Over the last four years, my ever faithful Panasonic DMXC-TZ18l  has enabled me to produce the images  for this blog.  I cannot believe it has managed to survive this long.  I have dropped it on numerous occasions, left it in the rain and  filled the zoom with soil on more than one occasion.  A truly great  camera.  Sadly last week system error (Zoom) was its downfall.  I thought I would share some of my favourite  images.

I have ordered a Lumix DMC-TZ60, which has now  been dispatched from Jessops.  I am quite excited.



The sharpness of Spring sunshine through fresh foliage finds me hunting through borders to find beautiful Spring flowers as I work through my customer’s gardens.

march 2013 021Admittedly this spring image is not from this year,  it is my favourite, though, and always has the capacity to make me smile.

This weekend will find me with one of my college friends at the Gardens Illustrated Spring Festival. Carolyn and I will discuss garden design for hours, whilst admiring gorgeous nursery and tool displays.  I cannot think of a better way to spend a day off work.

Tuesday 27th October 2017.  I spent some time watching snowflakes.

To be precise these are Spring Snowflakes – Leucojum Vernum.  They are a stunning Spring bulb.   Their tiny Tiffany lampshade- like flowers have the capacity to stop me in my tracks.  They are planted under the hydrangeas with primulas  for neighbours in Geoff’s garden

I have not needed to divide these plants up over the last three years as they have flowered profusely, however  they have now formed a robust clump.  I think this will  definitely  be a job to add to my list. Later this Spring I will  divide, and replant the offsets in the woodland border.  I will then  have a shady border full of snowflakes next year.  I can imagine it already.

My lovely sister Louise, made me these  gloves for Christmas.  It made me laugh out loud, when I realised  they are an exact colour match with the cyclamen in Geoff’s’ garden.003

I think we should all make an effort to colour co-ordinate  with our gardens more.

One hundred blogs ago I decided to document my  life as a professional gardener. It  became my work diary which  I thoroughly enjoy writing and sharing.

All the gardens in my care  have  now settled  into my favourite season.  The sharpness of the morning air is ever present.  Punchy and delicate  colours abound in equal measures.   Dahlias, Helianthus,Rudbeckia seed heads, Nerines, Japanese  anenomes are all jostling for my number one spot for favourite October image.  I am incapable of making a decision. I truly love them all.

Below is   my garden.  Aster divercatis,  Miscanthus  Sinensis Morning light and  Bistort Amplexicaulis Alba are still looking  sharp.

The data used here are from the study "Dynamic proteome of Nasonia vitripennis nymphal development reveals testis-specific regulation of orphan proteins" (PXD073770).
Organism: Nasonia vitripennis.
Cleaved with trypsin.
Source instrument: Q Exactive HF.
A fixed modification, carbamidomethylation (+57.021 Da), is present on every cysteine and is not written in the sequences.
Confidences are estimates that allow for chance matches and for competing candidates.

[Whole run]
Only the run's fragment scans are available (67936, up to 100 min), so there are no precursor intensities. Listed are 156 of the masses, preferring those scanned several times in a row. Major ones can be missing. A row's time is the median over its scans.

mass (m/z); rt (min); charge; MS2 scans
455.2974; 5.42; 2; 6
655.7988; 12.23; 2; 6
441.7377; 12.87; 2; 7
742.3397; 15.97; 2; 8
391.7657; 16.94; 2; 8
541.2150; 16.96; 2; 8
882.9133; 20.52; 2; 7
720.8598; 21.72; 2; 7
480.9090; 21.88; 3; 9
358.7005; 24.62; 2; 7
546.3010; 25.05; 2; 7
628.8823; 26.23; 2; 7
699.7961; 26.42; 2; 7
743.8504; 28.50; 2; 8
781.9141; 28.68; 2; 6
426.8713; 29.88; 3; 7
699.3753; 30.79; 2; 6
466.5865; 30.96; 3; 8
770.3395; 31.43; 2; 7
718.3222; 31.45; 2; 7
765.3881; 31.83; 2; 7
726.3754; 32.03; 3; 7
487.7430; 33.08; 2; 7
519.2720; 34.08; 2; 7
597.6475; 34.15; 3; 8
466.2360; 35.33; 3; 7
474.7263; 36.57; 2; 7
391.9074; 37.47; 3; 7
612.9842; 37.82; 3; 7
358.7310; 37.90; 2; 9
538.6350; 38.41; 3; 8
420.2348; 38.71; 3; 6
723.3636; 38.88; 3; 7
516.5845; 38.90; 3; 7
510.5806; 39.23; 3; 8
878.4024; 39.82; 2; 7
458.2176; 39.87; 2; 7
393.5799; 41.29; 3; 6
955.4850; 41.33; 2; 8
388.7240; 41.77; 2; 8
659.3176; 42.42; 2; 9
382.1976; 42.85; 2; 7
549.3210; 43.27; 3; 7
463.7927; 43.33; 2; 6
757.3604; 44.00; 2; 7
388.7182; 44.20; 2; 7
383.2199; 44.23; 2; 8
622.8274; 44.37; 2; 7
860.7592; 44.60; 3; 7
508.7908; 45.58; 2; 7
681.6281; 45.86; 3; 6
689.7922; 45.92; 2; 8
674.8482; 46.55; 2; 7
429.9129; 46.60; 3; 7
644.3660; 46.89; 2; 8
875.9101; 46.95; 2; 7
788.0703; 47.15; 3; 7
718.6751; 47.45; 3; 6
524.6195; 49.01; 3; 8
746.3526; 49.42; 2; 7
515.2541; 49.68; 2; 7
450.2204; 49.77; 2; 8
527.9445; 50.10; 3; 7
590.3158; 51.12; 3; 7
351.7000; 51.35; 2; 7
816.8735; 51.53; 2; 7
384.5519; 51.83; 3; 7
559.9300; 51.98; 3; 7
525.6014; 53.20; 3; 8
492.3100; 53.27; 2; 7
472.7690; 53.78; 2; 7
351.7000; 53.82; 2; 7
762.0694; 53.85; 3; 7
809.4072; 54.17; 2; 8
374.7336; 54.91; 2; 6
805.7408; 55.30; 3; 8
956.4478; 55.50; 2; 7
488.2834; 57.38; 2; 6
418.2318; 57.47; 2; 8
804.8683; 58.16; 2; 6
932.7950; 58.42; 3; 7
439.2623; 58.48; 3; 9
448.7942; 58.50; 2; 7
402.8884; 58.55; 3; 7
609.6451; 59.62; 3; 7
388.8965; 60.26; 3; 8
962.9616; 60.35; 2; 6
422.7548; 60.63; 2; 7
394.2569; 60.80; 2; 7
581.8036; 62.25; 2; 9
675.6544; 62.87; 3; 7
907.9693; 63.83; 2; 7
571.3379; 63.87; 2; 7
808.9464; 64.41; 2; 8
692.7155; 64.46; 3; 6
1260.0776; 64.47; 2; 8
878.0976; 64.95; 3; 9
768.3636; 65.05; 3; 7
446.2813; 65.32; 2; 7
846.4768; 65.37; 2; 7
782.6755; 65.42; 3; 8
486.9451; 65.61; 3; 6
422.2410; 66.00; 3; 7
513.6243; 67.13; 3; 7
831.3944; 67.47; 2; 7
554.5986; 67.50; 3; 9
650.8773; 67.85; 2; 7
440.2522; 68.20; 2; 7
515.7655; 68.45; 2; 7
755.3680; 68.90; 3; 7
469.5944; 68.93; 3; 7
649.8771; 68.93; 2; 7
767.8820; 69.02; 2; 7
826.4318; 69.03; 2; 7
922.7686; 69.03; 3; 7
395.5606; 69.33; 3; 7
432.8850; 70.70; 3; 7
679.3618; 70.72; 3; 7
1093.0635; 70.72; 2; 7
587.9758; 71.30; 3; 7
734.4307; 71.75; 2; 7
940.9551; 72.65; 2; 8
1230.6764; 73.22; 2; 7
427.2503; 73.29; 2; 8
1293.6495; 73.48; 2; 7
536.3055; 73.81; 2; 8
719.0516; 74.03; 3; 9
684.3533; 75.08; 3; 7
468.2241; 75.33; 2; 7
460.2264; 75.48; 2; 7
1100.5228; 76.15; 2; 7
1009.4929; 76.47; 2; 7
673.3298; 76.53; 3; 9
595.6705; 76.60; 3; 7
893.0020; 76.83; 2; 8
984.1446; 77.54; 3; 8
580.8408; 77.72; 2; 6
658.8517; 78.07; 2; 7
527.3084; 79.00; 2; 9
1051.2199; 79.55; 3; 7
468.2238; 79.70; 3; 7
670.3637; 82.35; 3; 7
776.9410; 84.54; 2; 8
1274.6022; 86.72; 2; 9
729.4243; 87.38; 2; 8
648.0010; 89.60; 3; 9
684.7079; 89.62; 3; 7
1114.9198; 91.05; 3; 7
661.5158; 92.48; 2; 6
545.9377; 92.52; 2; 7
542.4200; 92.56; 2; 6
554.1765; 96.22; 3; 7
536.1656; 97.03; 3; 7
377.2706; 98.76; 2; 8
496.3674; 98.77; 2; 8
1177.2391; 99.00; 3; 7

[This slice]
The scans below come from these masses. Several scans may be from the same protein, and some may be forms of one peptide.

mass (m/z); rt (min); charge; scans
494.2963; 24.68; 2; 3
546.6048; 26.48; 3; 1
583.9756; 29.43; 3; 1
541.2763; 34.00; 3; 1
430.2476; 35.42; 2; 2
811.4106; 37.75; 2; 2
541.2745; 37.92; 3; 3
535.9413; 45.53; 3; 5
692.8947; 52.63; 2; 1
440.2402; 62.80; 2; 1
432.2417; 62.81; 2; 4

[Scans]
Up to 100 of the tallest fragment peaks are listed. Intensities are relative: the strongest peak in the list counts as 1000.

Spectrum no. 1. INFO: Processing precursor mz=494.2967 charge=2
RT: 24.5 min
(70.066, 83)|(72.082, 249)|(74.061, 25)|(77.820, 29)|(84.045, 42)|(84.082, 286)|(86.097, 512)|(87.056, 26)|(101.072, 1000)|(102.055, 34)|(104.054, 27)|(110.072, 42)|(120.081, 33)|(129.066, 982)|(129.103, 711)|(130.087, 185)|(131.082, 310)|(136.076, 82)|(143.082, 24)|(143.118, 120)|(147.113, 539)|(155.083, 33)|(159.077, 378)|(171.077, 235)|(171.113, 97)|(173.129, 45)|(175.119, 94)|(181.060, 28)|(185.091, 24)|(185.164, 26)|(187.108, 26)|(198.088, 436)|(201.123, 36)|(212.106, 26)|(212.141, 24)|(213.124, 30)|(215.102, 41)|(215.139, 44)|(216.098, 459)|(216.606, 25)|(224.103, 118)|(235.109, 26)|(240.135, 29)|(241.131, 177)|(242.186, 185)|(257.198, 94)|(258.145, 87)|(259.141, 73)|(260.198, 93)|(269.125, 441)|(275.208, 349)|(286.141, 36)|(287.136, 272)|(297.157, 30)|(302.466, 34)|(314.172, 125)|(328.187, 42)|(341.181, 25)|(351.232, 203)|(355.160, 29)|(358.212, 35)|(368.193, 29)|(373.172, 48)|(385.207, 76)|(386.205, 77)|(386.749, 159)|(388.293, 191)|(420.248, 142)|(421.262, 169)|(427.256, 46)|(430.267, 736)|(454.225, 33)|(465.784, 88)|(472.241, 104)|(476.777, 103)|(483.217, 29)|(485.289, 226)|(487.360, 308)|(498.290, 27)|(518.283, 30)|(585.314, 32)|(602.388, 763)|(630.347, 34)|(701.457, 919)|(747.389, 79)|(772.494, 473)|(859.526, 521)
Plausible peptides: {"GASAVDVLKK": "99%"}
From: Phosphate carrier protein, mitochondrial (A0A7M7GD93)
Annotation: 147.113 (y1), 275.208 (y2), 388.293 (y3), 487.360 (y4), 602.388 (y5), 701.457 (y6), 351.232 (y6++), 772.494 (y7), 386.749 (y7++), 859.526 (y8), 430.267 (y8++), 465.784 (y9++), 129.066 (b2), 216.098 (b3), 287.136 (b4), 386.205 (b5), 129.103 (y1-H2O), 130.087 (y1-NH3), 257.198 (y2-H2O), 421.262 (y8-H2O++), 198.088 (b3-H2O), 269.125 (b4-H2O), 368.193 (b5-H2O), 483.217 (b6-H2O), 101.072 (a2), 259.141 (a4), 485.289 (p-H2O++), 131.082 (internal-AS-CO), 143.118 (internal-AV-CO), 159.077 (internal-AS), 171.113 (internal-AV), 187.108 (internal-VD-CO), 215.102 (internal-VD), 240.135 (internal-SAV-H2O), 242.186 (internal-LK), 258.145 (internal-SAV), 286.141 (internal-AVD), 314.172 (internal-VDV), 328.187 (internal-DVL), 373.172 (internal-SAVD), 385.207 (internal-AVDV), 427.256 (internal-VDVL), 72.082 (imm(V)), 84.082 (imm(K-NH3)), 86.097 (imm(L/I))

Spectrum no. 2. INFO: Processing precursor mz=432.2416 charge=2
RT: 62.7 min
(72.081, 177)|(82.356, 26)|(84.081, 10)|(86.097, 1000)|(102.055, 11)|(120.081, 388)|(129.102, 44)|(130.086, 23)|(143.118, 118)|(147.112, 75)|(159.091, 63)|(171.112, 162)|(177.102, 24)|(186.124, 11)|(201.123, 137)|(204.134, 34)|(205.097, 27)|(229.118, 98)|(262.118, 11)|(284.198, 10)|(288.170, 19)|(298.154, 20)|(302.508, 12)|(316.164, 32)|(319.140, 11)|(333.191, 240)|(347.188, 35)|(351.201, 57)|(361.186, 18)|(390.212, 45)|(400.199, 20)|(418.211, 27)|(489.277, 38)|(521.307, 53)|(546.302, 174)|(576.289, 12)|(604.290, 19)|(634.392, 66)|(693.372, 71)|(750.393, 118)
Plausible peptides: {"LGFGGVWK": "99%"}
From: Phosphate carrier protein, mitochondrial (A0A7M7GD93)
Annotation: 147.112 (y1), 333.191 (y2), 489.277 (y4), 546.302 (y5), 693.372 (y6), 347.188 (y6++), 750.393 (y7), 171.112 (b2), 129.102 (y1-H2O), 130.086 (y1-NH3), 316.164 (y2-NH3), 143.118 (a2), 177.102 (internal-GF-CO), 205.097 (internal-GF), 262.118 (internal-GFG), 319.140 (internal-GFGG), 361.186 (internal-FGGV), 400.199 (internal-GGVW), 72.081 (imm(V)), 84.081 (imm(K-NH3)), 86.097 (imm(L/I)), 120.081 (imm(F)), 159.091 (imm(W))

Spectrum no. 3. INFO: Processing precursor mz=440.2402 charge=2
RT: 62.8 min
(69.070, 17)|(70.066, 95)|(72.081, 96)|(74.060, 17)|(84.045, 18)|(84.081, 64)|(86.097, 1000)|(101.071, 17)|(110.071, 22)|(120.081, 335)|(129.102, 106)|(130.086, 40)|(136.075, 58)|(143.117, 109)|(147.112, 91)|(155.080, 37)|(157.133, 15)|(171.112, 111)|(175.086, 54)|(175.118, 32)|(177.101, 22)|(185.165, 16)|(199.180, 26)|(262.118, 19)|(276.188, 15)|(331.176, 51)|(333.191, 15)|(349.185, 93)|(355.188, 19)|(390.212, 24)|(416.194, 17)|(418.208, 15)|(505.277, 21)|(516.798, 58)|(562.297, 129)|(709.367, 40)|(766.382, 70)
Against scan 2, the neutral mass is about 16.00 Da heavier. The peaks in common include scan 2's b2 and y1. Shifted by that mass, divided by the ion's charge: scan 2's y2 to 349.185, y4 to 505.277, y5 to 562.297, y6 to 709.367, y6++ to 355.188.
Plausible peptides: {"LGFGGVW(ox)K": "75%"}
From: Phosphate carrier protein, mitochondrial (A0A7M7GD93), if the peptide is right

Autumn is always  pretty full on work wise.  I am  mainly clearing out unrequired  plants and dividing  perennials and sharing off sets between customers, and thinking about how I can improve the gardens in my care.  One definite way to achieve this is by careful bulb choice.  With this in mind  I am presently scouring the Parkers bulb catalogue to achieve this.

Earlier in Spring, I decided all the perennials  in one particular  garden really needed dividing to maximize their  flowering capacity.  My only problem was the size of the border, it’s not small  – almost 30 metres in length, adding to this I am only there for  around 3 hours a week.  It would have taken for ever.

I came up with a solution, and dug out the old woody centre of each congested clump, rather than digging up, dividing and replanting.

The results this  Summer, are incredible, there are dozens and dozens of stems  waiting to come into flower.


This border (which belongs to Eleanor ) contains several personal  favourite flowers,  including :-

Helianthus  Lemon Queen (image from 2015)  A late Summer towering perennial, which regularly  tops out at over 6ft.089

Rudbeckia Herbstonne (image from 2015) .  A stunning tall border perennial.  Flowering from late July onwards.087I often find, that when I lift and divide this perennial the smaller clumps are attractive to slugs, with my new approach they have grown away at an  incredible rate.

Achillea millefolium (image 2015)  A tall back of the border perennial, flat creamy white flower heads.DSCN1028

Leucanthemum Phyllis Smith, a truly magnificent shasta daisy, at just under a metre tall, it is a stunning flower, a firm favourite of mine.006

When I first started working in this garden, I made a very neat hoop shaped willow edge to the front of the border.  Six  years on, the hoops have all but disappeared, instead  I  regularly prune  back  the willow at various heights, to enable the perennials to be seen. Rather than being an edge to the border, it has definitely become an integral element.